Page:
It is said adversity brings out the true character of a person. If this adage is true, HS Vedi, Sunny Mathews and all other people who Akshay Kumar’s Ranjit Katyal is an amalgamation of, were men of true grit. In 1990, when Iraq invaded Kuwait, many lives were shattered and livelihoods were lost.
One such character in the film is Ranjit Katyal, a very successful Indian businessman whose sole motivation is profit. He lives a luxurious lifestyle with his wife Amrita (Nimrat Kaur) and a cute little daughter Simu (Abida Hussain)
Ranjit’s world is turned upside down one evening when Kuwait is invaded by Iraq. People in Kuwait are at the mercy of Iraqi soldiers who enter homes, kill, loot and plunder. Katyal is initially in denial, rationalizing that the invasion would be a short disruption. Once he realizes the seriousness of the situation, his immediate reaction is to try to get his family and himself out of Kuwait. His sense of duty, however, prevents him from abandoning his employees and making his own getaway. What starts off as Ranjit trying to get his employees out of the country safely, soon balloons to helping an estimated 1.7 lakh Indians get out of Kuwait. Amrita, who is initially only concerned about her family’s welfare soon realizes the goodness in her husband’s heart and supports him in the endeavour. How Ranjit’s efforts get the wheels moving, especially among the Indian bureaucracy, and how the biggest civilian evacuation in aviation history was carried out forms the crux of the story.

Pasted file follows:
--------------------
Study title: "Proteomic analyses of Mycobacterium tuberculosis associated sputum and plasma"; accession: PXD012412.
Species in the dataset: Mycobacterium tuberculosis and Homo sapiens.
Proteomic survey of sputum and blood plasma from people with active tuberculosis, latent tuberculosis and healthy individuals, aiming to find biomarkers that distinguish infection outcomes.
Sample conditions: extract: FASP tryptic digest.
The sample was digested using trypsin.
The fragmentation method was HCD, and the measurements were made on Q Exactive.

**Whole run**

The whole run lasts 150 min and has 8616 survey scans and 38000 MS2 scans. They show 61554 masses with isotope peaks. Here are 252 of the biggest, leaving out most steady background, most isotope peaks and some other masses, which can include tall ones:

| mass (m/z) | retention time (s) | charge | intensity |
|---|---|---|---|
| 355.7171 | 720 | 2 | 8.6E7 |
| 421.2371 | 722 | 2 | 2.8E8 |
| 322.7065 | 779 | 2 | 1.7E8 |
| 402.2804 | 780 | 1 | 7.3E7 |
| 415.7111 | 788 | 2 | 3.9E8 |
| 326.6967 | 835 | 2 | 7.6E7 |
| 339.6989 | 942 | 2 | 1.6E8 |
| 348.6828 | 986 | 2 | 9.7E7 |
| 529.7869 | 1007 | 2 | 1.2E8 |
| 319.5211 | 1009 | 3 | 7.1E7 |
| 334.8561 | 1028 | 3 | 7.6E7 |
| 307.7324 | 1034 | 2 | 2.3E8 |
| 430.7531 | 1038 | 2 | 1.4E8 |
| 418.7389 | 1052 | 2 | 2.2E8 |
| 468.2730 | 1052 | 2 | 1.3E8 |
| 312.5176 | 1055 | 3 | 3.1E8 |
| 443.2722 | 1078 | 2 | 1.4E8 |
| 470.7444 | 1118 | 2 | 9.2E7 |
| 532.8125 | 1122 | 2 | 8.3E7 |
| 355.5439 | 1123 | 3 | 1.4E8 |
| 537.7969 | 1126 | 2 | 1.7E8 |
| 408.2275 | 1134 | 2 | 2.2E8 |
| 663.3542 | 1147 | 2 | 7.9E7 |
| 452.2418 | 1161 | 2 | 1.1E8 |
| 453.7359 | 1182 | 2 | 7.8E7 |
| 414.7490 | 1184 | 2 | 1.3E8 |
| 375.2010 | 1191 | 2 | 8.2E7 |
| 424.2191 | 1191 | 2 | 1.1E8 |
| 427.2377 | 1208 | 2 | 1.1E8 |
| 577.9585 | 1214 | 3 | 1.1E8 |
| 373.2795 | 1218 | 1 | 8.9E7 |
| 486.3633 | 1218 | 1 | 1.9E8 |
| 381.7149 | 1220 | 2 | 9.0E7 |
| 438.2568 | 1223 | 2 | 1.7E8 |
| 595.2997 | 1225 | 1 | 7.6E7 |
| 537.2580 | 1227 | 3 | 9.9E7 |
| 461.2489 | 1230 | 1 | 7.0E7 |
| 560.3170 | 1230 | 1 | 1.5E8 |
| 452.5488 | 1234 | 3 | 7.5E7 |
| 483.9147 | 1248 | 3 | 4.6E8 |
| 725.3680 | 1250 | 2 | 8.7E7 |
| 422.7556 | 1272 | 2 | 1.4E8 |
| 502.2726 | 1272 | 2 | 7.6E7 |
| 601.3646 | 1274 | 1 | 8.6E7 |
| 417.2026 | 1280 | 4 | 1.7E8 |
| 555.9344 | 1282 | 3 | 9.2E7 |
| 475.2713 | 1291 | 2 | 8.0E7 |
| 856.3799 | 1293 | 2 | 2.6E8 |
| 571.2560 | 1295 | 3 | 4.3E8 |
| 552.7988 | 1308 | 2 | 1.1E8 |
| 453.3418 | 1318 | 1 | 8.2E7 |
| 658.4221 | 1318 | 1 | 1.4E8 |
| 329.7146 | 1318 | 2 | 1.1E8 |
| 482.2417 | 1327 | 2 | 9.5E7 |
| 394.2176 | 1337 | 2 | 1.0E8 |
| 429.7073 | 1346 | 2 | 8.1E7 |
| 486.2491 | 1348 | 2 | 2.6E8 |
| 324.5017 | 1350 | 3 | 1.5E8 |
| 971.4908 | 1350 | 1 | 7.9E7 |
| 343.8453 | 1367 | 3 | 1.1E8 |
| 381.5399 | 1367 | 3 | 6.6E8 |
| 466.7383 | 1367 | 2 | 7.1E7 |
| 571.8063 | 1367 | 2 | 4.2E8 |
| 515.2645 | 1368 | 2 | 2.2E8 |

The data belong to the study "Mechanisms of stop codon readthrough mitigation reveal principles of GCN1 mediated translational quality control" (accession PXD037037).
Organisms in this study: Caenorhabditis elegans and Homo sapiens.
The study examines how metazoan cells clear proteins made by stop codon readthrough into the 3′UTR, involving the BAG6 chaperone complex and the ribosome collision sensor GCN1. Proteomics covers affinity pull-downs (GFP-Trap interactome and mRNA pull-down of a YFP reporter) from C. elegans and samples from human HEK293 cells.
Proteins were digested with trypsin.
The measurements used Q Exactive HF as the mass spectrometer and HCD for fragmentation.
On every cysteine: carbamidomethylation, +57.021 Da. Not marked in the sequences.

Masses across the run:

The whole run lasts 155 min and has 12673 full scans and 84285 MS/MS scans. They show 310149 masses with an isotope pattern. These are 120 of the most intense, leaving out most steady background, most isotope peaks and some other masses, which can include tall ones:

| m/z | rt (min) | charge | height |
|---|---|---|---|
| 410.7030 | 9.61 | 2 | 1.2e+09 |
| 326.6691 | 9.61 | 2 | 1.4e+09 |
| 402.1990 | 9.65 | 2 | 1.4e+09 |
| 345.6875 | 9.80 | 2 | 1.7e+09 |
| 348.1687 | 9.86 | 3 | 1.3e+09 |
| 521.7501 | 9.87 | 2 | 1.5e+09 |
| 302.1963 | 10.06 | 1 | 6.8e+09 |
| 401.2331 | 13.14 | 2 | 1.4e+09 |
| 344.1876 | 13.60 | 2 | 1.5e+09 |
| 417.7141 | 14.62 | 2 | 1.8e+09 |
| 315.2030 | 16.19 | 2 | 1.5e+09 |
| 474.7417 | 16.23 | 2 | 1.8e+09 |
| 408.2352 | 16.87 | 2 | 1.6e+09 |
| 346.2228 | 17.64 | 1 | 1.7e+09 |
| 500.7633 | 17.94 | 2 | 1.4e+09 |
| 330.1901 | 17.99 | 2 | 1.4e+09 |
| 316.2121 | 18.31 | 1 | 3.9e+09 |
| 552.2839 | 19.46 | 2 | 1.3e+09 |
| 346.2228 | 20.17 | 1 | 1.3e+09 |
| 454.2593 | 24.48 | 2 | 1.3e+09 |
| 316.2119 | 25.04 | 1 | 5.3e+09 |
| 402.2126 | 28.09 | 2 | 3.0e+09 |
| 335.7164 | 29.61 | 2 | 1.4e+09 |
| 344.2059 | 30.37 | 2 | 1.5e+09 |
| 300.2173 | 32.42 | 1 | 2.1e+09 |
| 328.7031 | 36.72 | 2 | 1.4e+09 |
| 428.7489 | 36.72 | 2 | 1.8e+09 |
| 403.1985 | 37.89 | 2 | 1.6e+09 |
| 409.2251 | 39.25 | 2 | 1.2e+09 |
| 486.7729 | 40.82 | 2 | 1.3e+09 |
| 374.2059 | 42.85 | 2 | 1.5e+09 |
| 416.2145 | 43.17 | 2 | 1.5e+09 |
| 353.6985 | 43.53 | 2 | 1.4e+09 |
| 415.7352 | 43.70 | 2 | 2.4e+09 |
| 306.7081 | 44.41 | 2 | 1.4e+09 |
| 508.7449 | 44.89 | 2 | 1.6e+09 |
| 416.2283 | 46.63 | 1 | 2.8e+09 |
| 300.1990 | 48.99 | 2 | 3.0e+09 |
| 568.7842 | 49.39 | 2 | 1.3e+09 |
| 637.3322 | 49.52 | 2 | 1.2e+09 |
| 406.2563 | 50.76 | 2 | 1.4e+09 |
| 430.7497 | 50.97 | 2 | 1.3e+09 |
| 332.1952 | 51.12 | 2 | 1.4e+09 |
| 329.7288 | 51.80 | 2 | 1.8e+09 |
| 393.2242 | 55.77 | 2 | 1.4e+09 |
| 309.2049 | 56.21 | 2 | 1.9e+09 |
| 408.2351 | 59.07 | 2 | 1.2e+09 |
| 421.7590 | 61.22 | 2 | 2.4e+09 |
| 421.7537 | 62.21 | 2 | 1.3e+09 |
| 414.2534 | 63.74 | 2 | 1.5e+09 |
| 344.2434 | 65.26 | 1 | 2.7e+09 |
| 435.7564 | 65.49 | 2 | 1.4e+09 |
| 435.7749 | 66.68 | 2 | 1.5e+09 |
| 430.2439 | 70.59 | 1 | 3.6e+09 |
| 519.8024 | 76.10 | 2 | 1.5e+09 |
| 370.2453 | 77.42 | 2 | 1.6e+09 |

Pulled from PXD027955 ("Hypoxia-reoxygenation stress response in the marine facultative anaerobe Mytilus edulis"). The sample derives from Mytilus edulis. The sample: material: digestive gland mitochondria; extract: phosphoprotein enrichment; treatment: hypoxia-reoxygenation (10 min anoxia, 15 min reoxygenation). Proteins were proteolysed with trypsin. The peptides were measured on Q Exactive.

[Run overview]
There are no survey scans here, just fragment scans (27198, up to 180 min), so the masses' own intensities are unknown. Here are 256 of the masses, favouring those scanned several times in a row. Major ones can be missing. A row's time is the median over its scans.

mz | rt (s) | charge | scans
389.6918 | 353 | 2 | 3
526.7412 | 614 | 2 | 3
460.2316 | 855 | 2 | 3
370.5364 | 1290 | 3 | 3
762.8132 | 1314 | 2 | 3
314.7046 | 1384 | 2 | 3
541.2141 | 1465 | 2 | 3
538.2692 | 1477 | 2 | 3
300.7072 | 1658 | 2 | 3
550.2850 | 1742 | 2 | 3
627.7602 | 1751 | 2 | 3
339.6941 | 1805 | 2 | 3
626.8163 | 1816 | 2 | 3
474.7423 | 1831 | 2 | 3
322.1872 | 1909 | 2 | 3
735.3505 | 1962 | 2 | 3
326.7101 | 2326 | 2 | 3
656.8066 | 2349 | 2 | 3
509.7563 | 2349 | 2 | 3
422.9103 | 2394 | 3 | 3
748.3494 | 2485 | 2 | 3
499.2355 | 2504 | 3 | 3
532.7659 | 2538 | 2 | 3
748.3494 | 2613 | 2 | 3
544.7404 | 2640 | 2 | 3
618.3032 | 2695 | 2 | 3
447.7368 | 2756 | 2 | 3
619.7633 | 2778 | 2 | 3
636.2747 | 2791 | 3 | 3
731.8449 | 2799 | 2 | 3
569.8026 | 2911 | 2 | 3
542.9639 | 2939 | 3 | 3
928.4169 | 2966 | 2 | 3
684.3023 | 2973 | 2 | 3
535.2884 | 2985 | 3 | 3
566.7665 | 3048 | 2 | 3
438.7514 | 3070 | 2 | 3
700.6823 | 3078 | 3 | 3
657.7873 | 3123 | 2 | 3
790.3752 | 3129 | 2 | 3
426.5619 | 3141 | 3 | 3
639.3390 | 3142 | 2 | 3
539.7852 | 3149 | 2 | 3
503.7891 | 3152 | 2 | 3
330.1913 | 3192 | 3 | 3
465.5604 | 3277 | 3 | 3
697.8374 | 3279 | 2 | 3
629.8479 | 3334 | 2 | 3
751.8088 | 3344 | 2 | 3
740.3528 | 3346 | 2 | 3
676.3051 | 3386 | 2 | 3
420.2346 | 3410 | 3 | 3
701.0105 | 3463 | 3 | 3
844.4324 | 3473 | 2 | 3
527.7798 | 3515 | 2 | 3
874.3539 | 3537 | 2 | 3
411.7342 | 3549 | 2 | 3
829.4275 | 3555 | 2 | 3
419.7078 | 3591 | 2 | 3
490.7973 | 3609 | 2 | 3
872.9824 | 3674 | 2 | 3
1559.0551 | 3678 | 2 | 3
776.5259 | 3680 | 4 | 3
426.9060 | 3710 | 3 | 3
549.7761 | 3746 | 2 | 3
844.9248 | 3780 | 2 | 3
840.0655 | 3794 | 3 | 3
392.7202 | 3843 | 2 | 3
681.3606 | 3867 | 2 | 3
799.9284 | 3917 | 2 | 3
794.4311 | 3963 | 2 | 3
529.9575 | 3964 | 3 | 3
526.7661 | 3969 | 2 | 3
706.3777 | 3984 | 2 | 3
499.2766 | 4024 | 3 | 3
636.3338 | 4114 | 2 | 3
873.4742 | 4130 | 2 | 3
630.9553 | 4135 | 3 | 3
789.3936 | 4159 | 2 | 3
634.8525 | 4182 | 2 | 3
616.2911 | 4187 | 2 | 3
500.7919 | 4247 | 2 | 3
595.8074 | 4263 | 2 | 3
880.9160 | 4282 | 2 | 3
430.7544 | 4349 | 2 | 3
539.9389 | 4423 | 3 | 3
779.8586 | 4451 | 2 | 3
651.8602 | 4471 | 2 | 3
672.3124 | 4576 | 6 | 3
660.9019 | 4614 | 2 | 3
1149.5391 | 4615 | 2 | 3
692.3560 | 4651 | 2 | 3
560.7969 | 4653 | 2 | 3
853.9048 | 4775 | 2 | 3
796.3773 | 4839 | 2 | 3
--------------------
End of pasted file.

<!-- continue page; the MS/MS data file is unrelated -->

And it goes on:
The film is made with sincerity. The tension of potential danger is palpable throughout the film. Attention is given to details while recreating Kuwait- it looks and feels hot and dusty as a Middle Eastern country would be.
Akshay Kumar is the mainstay of the film. He gives a superb restrained performance; letting the story be the agent to propel the film further. It is fascinating to note his body language when he meets Iraqi Major Khalaf (Inaamulhaq) for the first time – he is almost servile but later, when he realizes that the Major wants to make money, he is more like an equal and finally even threatens to call the Iraqi Foreign Minister on him if the Major came in his way. Other supporting cast is good, and performs well. Songs seem out of place in the misery surrounding the refugees.
Certain scenes tug at the heart, like the unfurling of the Indian Tricolour in Jordan or the way Kumud Mishra’s bureaucrat pleads with the reluctant Air India Pilots to carry out the evacuation. Airlift lifts the audience spirit.
Airlift Poster – By Source, Fair use, https://en.wikipedia.org/w/index.php?curid=48584490
Rating : 4/5
Starring: Akshay Kumar, Nimrat Kaur, Inaamulhaq, Purab Kohli, Prakash Belawadi, Kumud Mishra
Director: Raja Krishna Menon